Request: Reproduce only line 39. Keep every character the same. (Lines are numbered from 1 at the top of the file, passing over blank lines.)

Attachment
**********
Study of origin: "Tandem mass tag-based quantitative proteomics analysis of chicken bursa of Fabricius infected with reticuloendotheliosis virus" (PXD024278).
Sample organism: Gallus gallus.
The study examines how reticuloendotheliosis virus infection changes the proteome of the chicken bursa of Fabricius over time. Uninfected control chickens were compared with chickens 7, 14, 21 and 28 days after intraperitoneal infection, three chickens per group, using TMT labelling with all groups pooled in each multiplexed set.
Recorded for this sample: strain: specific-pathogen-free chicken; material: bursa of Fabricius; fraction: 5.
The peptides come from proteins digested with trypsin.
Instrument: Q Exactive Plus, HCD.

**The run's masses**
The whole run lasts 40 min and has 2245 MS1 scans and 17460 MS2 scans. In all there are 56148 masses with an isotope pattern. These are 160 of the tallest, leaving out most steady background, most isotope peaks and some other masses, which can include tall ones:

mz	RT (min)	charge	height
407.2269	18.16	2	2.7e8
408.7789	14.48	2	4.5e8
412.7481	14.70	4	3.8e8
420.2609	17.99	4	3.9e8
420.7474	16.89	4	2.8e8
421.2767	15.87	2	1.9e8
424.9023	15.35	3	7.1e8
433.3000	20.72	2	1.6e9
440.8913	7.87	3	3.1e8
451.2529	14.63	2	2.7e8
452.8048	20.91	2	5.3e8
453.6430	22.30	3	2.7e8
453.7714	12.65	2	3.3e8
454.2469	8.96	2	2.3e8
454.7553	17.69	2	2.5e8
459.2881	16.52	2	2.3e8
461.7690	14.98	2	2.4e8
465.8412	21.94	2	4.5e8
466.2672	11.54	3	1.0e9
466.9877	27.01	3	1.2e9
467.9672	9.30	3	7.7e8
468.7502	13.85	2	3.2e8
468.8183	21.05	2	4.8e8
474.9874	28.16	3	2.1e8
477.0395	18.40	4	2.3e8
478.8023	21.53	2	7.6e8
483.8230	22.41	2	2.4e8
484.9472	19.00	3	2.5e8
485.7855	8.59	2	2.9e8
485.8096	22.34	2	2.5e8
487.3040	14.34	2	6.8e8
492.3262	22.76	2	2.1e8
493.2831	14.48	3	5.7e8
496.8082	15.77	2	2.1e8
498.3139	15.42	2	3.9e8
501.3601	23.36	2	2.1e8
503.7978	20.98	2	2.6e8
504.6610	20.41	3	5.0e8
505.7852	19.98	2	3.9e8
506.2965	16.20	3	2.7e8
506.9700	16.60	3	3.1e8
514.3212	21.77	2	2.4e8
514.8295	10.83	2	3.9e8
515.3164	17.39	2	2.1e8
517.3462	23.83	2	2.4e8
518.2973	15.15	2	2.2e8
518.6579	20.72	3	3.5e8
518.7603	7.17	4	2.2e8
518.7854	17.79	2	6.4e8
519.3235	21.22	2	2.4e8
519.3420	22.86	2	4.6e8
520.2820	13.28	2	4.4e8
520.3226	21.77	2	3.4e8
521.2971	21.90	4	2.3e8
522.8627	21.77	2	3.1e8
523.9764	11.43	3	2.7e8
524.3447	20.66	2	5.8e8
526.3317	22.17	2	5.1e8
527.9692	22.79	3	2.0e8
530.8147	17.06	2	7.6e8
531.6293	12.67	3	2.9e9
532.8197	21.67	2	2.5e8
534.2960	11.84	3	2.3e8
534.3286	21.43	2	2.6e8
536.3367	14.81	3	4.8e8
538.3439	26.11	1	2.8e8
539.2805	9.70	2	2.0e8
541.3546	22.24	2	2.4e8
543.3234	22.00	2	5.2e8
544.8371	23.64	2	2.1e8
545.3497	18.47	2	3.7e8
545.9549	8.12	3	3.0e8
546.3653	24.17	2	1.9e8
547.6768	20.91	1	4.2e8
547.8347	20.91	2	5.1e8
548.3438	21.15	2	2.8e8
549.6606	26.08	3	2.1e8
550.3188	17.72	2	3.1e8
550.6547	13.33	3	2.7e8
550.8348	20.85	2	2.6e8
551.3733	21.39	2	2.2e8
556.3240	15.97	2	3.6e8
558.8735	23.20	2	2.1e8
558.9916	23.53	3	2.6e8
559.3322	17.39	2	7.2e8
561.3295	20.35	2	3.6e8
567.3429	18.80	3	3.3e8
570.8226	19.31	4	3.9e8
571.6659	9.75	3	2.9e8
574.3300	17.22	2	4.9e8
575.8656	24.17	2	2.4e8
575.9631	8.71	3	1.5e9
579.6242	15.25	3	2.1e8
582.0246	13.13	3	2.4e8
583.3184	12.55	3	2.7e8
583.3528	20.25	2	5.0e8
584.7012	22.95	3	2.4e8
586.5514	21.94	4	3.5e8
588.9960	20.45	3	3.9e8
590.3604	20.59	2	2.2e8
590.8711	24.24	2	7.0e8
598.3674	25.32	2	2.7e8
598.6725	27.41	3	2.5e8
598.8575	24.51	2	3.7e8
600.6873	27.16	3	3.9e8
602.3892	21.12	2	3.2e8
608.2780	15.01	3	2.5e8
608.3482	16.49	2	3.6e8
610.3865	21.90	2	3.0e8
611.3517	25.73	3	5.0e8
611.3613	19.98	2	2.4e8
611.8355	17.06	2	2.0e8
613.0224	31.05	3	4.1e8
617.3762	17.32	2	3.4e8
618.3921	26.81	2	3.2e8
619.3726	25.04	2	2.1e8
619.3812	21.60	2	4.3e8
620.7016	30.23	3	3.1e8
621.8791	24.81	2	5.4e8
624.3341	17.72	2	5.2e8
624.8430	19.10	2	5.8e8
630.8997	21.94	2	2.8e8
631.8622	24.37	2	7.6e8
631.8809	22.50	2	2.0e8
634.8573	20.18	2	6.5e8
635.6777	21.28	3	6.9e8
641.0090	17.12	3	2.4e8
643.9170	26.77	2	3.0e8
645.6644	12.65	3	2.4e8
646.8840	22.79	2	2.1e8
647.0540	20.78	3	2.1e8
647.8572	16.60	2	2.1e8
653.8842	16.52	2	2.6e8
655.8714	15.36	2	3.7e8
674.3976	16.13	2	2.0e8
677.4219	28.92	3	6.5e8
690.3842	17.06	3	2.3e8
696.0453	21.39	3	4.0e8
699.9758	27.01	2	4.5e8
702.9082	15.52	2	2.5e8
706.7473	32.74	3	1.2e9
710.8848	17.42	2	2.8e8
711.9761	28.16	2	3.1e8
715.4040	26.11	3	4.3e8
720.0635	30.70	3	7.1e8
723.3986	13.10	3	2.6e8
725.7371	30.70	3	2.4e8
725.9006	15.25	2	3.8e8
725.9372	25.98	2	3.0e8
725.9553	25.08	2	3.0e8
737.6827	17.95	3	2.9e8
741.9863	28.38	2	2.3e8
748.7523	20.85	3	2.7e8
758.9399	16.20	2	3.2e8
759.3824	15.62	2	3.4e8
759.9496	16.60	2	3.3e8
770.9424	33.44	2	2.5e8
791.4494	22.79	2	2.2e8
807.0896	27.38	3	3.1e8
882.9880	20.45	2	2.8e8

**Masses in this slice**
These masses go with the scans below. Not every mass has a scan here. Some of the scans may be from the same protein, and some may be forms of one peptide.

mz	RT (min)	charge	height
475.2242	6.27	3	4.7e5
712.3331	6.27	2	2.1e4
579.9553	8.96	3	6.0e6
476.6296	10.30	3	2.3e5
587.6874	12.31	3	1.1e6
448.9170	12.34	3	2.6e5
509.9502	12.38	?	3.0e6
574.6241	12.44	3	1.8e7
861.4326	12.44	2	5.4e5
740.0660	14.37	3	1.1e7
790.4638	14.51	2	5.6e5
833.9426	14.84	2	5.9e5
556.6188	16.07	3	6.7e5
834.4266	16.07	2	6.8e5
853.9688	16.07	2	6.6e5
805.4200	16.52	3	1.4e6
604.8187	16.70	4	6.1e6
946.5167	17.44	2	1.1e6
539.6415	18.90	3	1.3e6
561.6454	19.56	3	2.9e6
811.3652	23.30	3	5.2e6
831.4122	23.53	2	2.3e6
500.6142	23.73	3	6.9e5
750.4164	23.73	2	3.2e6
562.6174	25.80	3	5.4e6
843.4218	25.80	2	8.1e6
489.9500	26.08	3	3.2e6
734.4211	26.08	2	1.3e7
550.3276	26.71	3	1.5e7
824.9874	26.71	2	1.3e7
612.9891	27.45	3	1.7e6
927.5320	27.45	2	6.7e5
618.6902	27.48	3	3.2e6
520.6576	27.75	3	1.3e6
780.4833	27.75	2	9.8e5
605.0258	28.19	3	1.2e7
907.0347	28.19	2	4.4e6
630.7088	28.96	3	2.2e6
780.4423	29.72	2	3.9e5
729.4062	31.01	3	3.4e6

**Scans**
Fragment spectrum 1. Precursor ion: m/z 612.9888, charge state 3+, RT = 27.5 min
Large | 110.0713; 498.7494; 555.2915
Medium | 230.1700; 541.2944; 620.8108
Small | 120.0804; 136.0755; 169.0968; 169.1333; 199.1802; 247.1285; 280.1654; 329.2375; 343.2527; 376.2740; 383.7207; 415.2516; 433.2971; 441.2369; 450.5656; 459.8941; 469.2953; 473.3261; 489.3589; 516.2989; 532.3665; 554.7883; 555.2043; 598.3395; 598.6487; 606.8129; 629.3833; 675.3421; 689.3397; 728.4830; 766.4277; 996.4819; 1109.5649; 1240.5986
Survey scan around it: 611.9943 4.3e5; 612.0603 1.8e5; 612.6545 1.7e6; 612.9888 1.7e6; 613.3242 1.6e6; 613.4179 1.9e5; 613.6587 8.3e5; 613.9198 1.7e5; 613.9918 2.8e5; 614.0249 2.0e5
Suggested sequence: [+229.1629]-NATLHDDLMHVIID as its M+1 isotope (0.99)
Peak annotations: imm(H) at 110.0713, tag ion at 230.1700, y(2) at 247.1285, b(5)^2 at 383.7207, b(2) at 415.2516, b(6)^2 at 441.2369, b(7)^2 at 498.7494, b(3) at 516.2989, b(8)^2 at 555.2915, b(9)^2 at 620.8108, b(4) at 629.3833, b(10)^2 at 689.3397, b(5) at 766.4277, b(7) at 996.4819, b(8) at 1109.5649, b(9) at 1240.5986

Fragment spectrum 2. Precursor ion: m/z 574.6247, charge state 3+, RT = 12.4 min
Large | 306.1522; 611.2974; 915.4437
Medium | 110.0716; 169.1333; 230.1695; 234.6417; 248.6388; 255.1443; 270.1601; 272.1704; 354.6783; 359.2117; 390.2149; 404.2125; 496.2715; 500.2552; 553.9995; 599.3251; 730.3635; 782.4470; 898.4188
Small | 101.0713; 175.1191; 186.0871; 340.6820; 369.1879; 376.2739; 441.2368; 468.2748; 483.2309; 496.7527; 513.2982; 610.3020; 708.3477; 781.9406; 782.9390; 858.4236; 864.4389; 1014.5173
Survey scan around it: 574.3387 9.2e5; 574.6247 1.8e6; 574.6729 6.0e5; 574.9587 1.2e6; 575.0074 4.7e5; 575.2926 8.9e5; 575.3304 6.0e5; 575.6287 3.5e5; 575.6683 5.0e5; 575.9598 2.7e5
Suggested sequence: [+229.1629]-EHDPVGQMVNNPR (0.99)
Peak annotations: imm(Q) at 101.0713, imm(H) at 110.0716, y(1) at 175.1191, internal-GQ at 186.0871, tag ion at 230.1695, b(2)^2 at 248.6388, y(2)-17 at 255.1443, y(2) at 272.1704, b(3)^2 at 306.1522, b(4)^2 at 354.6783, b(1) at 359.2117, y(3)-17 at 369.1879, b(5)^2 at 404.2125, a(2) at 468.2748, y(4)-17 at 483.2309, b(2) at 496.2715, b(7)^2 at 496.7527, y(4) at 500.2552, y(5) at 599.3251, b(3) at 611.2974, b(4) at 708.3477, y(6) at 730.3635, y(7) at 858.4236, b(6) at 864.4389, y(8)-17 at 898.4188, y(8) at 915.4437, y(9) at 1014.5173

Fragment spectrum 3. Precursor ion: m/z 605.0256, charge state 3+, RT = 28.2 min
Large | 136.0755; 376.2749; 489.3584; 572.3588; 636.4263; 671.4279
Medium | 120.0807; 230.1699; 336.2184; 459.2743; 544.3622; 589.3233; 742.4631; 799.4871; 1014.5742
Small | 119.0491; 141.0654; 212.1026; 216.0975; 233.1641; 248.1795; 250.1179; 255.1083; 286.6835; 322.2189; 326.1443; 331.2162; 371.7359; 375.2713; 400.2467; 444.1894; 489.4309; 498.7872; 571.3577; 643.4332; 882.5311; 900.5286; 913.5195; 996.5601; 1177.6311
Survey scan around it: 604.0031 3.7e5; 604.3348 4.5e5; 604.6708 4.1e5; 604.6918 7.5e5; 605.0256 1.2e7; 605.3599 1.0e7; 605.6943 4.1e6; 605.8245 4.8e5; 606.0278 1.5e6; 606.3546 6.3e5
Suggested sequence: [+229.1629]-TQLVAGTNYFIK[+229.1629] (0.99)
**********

485.8096	22.34	2	2.5e8